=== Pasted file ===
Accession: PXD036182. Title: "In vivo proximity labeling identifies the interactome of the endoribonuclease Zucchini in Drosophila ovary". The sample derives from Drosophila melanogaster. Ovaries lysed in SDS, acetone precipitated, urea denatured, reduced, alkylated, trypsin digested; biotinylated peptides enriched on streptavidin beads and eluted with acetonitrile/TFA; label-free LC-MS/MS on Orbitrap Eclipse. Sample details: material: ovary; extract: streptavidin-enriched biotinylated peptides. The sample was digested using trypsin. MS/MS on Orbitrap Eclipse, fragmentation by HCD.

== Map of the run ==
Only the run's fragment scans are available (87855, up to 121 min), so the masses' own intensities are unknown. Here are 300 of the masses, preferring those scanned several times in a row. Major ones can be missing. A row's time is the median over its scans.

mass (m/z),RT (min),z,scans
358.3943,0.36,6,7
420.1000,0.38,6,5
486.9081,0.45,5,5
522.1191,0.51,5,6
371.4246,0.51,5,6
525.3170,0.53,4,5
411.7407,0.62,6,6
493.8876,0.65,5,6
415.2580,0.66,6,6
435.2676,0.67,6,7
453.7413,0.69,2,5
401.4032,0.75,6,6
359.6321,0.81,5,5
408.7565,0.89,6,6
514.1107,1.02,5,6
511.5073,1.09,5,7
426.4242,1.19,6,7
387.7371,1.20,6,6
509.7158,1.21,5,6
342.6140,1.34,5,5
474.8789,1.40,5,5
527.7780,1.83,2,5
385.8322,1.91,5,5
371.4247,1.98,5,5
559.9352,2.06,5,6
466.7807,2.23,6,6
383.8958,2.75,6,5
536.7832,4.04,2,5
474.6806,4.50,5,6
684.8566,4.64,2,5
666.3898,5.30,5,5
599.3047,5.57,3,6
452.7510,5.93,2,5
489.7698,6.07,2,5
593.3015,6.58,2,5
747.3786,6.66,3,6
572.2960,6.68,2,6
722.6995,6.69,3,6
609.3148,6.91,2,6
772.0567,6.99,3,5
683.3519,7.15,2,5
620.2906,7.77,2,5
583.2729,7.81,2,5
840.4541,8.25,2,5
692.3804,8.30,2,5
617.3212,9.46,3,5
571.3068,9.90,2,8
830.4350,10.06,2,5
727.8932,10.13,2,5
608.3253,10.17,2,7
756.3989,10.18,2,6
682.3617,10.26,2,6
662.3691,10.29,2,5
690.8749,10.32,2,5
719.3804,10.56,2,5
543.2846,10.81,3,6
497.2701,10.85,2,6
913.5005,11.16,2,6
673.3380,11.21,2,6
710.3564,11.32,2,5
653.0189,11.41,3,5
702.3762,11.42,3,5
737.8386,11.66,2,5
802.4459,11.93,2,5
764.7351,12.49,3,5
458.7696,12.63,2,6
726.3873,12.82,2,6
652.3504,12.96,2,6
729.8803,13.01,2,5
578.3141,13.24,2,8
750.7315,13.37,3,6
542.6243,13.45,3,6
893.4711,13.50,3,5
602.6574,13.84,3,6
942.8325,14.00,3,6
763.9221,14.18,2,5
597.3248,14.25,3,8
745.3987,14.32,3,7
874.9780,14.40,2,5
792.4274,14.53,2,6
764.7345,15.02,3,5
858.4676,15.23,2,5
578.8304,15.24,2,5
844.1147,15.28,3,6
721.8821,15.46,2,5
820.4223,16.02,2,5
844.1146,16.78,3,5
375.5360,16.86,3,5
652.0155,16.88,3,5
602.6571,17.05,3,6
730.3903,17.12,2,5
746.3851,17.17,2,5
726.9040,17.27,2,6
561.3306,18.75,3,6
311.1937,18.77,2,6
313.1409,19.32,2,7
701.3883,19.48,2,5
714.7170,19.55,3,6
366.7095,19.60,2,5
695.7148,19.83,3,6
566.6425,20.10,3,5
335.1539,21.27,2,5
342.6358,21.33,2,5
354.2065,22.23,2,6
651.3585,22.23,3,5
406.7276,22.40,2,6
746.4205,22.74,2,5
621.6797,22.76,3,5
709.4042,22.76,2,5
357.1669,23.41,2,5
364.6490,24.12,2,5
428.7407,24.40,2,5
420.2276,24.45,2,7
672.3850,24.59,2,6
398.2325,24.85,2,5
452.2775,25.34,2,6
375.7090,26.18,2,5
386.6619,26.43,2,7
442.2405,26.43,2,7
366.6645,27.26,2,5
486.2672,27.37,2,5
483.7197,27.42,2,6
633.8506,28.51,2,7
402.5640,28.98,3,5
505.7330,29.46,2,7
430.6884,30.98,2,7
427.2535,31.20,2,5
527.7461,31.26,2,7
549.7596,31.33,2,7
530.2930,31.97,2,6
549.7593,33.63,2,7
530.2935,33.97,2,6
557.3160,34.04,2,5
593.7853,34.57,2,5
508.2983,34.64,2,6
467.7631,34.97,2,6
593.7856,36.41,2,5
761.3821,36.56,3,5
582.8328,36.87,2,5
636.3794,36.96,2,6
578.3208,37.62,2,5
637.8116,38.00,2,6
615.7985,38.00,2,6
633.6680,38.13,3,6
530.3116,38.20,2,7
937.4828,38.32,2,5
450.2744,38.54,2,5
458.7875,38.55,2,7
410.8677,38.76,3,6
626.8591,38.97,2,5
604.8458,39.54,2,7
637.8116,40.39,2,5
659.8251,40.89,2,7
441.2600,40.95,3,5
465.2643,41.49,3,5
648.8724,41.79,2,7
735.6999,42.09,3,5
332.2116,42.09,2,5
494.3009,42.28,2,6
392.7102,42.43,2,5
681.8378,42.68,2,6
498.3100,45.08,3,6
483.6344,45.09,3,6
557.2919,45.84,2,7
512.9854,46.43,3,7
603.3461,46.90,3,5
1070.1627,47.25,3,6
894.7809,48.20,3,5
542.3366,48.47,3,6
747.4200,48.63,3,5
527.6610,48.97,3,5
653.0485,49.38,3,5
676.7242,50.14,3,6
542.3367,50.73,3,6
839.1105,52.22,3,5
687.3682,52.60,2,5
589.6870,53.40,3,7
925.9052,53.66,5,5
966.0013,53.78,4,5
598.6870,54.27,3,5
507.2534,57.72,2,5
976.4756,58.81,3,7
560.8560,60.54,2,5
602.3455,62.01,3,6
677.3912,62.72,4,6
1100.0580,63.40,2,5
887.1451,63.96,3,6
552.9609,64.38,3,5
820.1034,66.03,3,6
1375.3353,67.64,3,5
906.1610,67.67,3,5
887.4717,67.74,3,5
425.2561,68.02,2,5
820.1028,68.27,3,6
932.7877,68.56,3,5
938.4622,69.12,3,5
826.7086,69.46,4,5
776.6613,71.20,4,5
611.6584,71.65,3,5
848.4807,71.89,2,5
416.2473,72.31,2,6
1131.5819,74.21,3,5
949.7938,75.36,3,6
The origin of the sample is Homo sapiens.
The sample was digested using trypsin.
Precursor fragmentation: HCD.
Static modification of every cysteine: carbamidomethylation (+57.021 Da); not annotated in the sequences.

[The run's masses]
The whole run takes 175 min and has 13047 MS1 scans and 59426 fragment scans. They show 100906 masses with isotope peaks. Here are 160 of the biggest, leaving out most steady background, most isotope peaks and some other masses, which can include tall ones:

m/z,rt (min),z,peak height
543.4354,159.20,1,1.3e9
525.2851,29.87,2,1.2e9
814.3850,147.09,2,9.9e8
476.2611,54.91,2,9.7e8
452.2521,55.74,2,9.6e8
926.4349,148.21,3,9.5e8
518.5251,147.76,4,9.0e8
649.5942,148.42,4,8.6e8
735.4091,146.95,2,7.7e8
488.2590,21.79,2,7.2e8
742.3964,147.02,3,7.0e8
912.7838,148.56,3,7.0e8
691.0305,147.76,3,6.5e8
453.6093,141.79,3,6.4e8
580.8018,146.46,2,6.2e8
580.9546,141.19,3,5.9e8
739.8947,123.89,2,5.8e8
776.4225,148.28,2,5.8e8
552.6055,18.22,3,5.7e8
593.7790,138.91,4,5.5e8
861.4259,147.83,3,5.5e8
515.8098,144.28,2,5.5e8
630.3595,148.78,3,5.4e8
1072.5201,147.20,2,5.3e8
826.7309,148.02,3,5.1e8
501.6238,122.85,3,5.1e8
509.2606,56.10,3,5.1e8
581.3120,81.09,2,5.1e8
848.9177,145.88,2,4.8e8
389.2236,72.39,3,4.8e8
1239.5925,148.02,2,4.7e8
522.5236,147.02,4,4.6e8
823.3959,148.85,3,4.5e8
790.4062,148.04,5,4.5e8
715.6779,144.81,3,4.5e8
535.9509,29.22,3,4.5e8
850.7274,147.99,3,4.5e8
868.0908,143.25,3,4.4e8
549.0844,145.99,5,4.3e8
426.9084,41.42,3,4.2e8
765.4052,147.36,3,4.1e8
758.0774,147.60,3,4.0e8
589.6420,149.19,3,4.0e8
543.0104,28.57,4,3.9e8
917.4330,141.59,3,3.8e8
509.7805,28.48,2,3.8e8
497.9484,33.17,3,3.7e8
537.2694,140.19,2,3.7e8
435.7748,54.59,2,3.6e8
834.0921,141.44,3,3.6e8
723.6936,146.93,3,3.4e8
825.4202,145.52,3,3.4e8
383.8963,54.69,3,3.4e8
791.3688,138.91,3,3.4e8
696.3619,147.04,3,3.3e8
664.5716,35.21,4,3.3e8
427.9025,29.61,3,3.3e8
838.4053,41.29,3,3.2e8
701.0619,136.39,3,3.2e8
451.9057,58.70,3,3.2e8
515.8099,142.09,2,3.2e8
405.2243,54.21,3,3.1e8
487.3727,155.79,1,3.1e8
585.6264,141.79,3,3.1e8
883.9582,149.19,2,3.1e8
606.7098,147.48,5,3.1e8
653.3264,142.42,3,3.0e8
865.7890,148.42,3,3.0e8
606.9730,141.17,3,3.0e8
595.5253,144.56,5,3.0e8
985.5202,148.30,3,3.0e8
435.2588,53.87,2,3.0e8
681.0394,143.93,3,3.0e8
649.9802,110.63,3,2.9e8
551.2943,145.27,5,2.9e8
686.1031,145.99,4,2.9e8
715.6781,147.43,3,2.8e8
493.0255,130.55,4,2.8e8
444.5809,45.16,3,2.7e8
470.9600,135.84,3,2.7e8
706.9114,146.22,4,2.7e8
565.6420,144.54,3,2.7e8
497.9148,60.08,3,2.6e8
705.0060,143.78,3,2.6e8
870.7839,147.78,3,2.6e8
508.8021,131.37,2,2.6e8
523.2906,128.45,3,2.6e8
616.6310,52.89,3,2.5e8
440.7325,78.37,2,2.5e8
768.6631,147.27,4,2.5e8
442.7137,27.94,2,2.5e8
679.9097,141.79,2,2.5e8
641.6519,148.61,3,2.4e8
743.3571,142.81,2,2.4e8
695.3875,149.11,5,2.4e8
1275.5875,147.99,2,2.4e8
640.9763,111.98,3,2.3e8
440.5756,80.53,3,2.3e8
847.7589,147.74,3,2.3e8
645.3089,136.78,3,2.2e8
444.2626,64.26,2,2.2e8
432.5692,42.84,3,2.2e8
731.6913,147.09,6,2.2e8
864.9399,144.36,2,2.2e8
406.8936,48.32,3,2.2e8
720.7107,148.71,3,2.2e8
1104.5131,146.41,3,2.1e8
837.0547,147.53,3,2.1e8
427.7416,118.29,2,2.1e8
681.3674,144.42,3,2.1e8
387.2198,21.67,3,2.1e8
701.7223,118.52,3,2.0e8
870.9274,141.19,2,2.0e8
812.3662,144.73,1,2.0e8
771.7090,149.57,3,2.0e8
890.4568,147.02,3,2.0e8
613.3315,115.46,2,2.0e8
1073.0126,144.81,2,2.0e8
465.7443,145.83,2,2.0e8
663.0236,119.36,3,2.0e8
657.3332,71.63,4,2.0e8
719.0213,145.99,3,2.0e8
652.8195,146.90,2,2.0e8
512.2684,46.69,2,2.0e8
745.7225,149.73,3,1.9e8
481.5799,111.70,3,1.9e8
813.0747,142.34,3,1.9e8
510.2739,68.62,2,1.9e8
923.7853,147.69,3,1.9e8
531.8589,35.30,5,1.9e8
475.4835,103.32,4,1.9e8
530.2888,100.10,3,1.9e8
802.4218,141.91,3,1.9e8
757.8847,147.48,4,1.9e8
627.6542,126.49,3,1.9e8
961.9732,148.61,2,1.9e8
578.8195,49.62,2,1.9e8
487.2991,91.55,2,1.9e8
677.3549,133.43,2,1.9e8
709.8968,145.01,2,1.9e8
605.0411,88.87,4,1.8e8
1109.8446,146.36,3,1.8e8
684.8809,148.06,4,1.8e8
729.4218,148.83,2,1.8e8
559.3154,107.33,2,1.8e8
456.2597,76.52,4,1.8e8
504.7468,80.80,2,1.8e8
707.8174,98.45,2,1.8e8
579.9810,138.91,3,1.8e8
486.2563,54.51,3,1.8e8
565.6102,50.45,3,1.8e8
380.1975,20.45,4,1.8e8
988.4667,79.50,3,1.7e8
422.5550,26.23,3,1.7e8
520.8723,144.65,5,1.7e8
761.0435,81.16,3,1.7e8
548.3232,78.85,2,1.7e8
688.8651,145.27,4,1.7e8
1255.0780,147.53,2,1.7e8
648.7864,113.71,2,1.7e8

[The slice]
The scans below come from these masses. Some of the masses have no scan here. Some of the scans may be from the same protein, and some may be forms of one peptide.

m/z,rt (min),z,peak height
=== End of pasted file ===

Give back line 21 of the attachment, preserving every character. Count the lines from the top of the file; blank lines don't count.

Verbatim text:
426.4242,1.19,6,7